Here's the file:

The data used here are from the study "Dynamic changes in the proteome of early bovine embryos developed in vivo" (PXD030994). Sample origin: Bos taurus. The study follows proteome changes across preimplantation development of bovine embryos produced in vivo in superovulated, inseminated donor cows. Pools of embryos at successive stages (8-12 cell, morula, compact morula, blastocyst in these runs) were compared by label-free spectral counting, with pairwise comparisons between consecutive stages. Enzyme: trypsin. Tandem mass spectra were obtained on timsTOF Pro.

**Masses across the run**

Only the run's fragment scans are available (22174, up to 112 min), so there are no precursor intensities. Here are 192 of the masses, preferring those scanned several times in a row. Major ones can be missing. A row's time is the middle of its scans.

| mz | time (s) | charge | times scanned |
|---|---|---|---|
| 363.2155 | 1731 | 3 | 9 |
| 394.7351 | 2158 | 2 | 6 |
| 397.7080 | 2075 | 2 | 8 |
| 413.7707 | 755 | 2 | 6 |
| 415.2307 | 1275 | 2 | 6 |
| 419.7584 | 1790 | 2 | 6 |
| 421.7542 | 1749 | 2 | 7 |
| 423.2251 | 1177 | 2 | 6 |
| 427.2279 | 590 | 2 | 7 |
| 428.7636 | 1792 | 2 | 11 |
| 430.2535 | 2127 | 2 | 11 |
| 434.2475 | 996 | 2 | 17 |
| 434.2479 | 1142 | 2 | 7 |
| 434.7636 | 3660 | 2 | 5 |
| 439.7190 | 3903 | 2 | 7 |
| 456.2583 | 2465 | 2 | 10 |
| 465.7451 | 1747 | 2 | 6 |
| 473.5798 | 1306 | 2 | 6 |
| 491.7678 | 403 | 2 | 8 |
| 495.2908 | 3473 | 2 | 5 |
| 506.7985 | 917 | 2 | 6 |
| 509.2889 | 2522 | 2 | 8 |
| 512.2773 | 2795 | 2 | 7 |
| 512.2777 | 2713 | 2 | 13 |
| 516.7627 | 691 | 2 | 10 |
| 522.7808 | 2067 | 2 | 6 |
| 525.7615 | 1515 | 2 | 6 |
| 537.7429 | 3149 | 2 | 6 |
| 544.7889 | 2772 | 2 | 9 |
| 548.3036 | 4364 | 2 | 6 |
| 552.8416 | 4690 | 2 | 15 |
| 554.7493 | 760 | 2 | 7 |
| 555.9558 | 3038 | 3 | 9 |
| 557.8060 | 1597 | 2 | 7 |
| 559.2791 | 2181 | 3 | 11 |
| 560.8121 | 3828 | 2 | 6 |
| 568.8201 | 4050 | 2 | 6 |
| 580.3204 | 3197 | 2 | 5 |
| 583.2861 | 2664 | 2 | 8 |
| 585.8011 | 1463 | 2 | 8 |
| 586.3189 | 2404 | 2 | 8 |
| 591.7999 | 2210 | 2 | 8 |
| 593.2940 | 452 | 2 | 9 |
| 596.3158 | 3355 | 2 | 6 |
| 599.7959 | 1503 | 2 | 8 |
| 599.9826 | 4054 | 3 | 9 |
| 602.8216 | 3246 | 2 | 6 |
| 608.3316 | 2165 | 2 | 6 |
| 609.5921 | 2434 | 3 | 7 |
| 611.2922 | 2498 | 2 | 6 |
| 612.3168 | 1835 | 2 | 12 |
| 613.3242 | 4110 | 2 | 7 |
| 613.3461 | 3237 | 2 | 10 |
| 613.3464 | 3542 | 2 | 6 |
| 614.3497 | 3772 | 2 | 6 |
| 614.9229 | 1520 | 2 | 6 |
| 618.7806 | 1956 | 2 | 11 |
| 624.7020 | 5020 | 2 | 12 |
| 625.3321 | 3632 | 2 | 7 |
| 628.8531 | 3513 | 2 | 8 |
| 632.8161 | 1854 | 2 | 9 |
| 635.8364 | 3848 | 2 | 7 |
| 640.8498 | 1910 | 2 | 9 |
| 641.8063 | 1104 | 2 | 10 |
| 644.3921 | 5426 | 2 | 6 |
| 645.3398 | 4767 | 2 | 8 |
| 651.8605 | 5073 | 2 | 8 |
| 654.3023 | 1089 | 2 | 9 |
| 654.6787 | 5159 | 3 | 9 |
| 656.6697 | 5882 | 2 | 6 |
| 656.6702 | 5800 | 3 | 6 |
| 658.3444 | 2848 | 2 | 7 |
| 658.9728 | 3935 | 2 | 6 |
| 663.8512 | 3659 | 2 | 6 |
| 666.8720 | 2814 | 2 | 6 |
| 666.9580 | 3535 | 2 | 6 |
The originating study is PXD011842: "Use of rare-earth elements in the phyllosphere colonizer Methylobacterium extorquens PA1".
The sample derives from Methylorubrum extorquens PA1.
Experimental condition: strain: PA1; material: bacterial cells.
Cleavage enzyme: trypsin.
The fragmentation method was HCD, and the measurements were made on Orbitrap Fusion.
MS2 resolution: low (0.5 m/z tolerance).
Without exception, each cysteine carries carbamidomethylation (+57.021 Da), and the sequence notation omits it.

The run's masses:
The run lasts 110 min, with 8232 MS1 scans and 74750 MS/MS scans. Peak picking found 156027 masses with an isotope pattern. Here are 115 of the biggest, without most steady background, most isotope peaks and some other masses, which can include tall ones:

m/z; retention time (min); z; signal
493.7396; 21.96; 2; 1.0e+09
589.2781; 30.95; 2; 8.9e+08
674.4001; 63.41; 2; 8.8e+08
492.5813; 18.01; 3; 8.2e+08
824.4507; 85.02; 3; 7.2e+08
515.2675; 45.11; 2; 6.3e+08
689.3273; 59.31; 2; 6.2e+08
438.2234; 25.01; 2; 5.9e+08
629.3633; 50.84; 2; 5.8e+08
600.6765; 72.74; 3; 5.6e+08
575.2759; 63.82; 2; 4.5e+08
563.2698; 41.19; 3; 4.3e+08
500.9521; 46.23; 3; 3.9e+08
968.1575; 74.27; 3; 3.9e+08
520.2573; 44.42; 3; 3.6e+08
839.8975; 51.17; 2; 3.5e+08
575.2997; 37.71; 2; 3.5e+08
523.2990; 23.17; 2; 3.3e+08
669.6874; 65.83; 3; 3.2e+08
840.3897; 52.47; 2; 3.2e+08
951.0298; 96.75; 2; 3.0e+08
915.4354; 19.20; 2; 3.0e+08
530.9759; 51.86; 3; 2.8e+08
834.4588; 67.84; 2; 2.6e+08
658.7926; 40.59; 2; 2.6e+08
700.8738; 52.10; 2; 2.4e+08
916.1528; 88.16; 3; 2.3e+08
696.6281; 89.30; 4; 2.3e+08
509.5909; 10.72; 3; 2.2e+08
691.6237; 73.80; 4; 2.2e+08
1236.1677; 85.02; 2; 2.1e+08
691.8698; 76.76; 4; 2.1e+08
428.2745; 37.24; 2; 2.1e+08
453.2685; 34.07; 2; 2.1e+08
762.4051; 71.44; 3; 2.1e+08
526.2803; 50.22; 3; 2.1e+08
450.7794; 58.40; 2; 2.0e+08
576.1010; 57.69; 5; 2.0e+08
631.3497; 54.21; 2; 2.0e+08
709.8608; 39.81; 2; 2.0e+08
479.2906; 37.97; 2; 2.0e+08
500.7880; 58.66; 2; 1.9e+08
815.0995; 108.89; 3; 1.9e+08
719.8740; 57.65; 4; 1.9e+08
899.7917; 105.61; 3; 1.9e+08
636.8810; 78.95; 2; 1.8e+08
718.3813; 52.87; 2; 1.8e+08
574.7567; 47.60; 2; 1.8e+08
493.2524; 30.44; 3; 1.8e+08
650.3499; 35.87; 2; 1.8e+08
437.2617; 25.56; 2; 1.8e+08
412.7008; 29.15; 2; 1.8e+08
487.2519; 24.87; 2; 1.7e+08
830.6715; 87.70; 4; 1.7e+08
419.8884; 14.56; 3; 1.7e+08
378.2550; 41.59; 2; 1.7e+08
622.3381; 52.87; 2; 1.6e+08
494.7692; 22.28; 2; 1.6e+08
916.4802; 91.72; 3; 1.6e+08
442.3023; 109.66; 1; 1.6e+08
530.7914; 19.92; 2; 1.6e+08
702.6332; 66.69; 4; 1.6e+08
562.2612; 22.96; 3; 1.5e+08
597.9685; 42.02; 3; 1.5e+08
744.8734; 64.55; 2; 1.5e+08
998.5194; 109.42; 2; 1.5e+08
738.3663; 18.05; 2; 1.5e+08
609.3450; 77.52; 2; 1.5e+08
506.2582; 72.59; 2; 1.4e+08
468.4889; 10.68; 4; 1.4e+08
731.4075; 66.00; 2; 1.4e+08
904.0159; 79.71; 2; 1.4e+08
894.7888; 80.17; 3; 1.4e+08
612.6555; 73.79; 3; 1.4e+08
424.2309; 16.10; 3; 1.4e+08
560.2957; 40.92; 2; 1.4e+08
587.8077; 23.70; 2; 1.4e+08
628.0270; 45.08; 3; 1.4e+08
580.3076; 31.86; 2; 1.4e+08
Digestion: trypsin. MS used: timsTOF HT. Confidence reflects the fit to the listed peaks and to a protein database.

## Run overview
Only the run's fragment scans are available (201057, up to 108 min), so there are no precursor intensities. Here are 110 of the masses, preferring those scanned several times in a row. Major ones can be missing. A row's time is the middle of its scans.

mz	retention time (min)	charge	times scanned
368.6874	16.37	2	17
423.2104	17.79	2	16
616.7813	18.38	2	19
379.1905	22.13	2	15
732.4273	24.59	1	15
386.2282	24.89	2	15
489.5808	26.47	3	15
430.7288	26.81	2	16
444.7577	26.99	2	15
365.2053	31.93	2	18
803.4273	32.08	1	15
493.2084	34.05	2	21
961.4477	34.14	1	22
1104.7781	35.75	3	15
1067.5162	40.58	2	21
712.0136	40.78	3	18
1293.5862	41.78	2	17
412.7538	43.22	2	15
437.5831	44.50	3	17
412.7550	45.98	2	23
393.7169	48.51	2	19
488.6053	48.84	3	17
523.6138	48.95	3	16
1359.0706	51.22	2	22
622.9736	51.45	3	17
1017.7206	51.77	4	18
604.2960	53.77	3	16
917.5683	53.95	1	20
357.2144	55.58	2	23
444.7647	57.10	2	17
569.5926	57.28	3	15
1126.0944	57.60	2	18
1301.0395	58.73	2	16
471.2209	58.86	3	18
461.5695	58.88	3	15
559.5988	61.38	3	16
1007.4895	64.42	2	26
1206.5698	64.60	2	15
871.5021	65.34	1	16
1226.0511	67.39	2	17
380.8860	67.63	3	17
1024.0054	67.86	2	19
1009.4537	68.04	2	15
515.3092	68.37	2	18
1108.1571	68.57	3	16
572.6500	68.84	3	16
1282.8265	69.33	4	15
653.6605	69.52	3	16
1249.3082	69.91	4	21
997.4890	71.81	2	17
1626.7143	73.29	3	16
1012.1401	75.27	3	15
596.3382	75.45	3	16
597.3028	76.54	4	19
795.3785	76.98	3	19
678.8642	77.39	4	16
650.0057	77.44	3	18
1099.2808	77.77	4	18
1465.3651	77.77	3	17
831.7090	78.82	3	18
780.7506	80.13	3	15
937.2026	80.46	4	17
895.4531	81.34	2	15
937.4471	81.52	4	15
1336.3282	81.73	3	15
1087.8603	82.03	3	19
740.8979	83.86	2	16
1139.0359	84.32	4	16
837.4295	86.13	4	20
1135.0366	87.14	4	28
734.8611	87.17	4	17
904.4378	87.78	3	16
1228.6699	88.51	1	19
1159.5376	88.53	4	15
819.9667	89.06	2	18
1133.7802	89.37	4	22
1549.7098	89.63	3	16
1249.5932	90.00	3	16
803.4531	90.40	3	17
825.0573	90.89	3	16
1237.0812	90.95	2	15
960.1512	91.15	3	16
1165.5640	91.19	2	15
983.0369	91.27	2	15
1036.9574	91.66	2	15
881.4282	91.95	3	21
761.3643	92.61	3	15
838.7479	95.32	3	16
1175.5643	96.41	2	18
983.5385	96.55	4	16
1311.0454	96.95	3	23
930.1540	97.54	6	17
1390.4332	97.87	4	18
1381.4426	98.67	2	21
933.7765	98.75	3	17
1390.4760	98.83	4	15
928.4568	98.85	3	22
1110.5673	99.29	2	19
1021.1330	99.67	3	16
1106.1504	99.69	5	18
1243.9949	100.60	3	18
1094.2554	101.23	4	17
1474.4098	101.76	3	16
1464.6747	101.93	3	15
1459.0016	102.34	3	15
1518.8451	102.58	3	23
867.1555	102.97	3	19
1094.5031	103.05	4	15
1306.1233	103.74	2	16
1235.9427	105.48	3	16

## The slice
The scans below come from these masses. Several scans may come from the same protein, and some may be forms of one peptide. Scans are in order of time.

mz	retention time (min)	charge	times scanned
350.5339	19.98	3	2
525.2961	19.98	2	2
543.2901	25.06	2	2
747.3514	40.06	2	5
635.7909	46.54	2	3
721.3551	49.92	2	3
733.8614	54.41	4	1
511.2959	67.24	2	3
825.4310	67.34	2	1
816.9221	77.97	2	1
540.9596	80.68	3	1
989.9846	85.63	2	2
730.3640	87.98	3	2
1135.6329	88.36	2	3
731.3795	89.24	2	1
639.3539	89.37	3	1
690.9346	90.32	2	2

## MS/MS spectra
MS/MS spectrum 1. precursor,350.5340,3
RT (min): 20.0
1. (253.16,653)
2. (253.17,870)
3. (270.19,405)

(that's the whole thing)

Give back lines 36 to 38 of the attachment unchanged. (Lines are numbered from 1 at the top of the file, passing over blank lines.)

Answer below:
| 552.8416 | 4690 | 2 | 15 |
| 554.7493 | 760 | 2 | 7 |
| 555.9558 | 3038 | 3 | 9 |